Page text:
We need your help now

Support from readers like you keeps The Journal open.

You are visiting us because we have something you value. Independent, unbiased news that tells the truth. Advertising revenue goes some way to support our mission, but this year it has not been enough.

If you've seen value in our reporting, please contribute what you can, so we can continue to produce accurate and meaningful journalism. For everyone who needs it.

Nokia's smartphone, the Lumia 820 Mark Lennihan/AP/Press Association Images

Shares in Nokia plunge as it apologises for fake ad

Finnish company apologises for fake ad in which conventional camera and not its new smartphone was used to film footage.

SHARES IN FINNISH phone company Nokia plunged today, as it emerged it had faked an advert designed to show off its new smartphone’s video technology.

Shares dropped 8 per cent today, following an 8 per cent drop yesterday as poor reviews streamed in for its new smartphone and the Window’s mobile phone technology that supports it.

The Verge tech highlighted the fake advert issue after spotting what appeared to be a cameraman with an SLR camera in a window reflection. The advertisement showed a man filming his girlfriend on the new smartphone while both were riding bicycles. It appeared that it was done using the smartphone. However, this was not the case.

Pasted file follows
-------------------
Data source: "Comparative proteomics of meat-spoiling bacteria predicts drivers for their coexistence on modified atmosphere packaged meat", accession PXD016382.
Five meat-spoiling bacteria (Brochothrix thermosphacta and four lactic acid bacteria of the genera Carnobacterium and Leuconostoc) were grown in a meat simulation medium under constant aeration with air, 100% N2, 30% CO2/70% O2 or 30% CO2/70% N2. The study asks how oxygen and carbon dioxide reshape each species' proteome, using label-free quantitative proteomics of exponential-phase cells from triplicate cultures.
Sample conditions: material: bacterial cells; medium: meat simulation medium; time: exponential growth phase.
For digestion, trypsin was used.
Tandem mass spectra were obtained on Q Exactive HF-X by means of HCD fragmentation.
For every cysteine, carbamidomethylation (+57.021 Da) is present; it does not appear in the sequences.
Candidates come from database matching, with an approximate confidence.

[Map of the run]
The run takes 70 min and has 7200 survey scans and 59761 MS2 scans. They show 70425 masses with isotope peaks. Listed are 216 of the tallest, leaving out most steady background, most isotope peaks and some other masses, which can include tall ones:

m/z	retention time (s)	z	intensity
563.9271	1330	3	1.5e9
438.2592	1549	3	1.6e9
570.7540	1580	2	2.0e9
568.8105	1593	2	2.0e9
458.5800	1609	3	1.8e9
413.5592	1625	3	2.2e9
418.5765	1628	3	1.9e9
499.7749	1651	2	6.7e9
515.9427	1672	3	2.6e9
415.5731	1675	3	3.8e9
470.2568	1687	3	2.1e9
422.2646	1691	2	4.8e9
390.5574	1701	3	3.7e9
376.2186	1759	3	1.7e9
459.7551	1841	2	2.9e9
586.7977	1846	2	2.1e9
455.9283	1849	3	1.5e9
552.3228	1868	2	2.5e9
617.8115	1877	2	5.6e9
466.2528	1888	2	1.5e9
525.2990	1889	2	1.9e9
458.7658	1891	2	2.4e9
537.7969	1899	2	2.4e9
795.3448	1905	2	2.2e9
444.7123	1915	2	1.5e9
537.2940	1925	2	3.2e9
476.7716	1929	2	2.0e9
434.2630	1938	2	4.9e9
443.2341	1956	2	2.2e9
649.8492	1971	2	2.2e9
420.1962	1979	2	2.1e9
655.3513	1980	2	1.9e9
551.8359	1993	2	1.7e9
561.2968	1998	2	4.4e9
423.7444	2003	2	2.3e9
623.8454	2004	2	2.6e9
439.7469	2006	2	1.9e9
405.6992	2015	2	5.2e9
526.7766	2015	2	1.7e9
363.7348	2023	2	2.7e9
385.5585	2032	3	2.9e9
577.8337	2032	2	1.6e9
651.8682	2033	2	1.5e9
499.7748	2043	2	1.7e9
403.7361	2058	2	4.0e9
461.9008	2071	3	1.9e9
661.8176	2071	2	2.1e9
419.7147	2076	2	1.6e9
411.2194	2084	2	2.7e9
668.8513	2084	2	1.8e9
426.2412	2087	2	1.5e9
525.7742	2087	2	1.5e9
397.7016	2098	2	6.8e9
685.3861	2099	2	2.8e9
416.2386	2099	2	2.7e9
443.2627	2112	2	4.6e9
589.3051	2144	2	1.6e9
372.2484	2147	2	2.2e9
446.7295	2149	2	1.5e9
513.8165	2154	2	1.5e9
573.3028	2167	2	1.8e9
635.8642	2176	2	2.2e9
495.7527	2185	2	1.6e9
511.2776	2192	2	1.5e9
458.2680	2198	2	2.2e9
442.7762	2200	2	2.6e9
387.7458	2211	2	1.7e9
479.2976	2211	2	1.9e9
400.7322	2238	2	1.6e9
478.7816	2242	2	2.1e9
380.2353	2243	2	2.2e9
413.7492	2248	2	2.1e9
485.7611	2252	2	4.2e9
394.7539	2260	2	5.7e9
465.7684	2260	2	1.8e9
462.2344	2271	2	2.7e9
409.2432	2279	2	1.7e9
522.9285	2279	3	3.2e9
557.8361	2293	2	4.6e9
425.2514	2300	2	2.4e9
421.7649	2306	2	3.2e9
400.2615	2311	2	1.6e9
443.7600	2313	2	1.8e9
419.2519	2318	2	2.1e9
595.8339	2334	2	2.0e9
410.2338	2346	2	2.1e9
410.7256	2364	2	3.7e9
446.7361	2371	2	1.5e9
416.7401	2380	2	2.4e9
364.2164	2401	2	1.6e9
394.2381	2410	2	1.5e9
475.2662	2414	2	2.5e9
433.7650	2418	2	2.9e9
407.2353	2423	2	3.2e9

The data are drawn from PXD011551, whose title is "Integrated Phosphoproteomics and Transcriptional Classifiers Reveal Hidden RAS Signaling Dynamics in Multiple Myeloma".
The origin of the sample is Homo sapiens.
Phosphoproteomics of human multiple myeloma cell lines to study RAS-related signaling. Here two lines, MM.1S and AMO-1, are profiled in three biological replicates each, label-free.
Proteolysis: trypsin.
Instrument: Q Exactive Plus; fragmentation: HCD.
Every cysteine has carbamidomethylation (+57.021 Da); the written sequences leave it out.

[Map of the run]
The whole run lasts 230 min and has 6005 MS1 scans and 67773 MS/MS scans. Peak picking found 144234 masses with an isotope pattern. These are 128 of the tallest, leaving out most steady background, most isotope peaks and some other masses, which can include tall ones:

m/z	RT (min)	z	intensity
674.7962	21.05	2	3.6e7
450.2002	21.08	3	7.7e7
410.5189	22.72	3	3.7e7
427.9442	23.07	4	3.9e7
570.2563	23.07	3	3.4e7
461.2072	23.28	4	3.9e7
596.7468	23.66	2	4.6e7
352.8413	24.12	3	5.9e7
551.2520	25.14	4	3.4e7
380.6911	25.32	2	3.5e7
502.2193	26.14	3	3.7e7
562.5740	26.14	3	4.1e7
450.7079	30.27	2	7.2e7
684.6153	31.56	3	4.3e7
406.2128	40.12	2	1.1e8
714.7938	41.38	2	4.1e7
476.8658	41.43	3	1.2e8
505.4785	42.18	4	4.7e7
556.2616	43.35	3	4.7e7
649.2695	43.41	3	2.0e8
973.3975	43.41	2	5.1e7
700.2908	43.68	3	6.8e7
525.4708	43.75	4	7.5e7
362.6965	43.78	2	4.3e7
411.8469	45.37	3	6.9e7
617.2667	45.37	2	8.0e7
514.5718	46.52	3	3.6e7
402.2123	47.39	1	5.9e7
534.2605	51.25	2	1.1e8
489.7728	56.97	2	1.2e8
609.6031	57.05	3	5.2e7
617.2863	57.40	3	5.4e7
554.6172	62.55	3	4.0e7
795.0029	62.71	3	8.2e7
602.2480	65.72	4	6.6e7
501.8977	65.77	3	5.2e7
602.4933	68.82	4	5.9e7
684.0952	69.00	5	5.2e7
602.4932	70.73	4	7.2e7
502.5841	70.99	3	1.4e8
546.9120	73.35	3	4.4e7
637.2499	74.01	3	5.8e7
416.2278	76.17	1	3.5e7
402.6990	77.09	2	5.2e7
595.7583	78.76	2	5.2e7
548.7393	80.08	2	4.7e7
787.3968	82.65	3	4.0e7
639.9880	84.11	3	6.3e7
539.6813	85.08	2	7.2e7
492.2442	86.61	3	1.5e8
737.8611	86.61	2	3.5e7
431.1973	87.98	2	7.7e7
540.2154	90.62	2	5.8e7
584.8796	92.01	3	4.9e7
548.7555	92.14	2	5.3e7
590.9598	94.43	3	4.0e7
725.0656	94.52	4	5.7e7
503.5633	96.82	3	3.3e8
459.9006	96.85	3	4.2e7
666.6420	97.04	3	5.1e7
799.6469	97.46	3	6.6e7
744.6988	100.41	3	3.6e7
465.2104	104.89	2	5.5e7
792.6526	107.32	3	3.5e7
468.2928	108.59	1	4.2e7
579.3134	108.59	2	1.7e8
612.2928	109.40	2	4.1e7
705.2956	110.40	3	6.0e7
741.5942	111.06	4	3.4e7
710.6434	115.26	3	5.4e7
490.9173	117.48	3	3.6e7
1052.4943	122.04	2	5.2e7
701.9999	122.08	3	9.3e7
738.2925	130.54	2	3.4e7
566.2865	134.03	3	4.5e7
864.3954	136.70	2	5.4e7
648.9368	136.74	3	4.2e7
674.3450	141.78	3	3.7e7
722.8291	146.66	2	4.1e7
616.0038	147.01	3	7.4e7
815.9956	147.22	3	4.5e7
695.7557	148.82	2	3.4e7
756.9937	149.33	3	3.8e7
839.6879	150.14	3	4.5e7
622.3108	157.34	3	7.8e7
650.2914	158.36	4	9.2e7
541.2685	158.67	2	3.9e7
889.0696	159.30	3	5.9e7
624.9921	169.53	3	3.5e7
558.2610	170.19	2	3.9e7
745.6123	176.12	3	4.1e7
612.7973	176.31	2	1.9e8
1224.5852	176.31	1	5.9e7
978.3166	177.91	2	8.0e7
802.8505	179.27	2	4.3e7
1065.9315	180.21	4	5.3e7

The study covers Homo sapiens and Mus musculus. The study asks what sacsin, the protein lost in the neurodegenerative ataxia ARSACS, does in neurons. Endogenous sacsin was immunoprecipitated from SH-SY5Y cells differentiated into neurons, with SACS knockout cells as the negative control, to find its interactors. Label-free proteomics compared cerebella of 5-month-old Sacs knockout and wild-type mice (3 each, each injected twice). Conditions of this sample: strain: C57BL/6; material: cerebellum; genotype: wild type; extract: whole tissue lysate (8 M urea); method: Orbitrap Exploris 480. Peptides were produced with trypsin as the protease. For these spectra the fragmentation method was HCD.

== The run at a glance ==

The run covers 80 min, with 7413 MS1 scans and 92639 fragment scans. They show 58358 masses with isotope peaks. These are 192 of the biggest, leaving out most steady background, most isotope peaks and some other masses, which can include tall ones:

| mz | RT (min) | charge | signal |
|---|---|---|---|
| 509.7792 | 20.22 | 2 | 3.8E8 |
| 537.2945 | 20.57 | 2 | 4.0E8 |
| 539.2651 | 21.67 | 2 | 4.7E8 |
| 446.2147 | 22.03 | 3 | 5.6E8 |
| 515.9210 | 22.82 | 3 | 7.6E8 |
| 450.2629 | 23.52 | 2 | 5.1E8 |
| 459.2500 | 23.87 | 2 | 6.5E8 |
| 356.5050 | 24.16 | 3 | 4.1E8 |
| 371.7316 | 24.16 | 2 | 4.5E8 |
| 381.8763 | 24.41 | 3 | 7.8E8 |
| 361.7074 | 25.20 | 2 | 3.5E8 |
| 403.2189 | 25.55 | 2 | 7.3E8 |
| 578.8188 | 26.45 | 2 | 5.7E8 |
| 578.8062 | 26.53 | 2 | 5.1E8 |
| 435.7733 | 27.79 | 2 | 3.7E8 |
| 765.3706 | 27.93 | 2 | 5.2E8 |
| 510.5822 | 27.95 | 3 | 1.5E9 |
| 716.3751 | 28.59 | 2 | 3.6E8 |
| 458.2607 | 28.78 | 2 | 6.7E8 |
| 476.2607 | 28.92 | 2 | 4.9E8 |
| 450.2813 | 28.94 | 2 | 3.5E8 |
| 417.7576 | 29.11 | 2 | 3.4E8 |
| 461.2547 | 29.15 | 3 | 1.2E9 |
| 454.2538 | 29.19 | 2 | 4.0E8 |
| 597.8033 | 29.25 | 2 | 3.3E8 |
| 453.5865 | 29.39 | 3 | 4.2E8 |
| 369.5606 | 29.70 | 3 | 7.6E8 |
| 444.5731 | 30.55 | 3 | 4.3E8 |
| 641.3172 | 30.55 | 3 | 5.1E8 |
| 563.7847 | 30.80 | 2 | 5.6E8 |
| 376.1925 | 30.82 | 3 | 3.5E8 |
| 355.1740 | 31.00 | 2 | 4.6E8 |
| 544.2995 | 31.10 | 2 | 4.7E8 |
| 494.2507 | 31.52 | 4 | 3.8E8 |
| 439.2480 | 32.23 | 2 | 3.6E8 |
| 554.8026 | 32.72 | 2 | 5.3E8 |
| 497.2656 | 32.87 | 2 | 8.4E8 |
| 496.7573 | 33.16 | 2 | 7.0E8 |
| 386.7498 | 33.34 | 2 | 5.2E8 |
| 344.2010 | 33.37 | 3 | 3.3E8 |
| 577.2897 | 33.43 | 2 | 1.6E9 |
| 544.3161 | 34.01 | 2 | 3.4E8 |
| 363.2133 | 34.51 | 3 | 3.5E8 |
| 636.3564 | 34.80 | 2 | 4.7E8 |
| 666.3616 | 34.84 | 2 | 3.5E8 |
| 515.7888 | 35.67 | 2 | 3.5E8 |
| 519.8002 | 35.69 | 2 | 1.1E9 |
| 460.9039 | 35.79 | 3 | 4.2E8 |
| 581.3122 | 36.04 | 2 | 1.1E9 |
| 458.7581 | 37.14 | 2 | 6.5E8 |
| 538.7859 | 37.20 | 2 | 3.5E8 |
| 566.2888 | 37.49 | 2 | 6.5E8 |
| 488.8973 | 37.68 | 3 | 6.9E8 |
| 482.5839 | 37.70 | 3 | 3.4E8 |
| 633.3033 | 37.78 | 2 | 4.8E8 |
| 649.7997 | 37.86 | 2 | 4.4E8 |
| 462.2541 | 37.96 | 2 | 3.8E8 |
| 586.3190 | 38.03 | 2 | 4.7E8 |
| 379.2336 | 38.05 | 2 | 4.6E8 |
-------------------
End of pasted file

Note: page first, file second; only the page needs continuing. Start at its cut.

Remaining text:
Nokia apologised in a blog post, stating that it “should have posted a disclaimer“.

“Of course, hindsight is 20/20, but we should have posted a disclaimer stating this was a representation of OIS (optical image stabilisation) only.”

Lacking any “wow factor“, the new Noka Lumia 920 was giving negative reviews by critics, despite the fact that the company lauded it as the “most innovative smart phone in the world”.

The new Nokia Lumia 920 boasts a 4.5-inch screen, making it bigger than the company’s previous smartphones. In line with similar devices, it also comes with an 8.7 megapixel camera.

However, the company has slipped behind rivals in recent years. Its share of the global smartphone market is now 10 per cent, down from 50 per cent when Apple launched its iPhone.

9 major problems the iPhone 5 will solve, according to Twitter>

Readers like you are keeping these stories free for everyone...
A mix of advertising and supporting contributions helps keep paywalls away from valuable information like this article. Over 5,000 readers like you have already stepped up and support us with a monthly payment or a once-off donation.

Your Voice
Readers Comments
    Submit a report
    Please help us understand how this comment violates our community guidelines.
    Thank you for the feedback
    Your feedback has been sent to our team for review.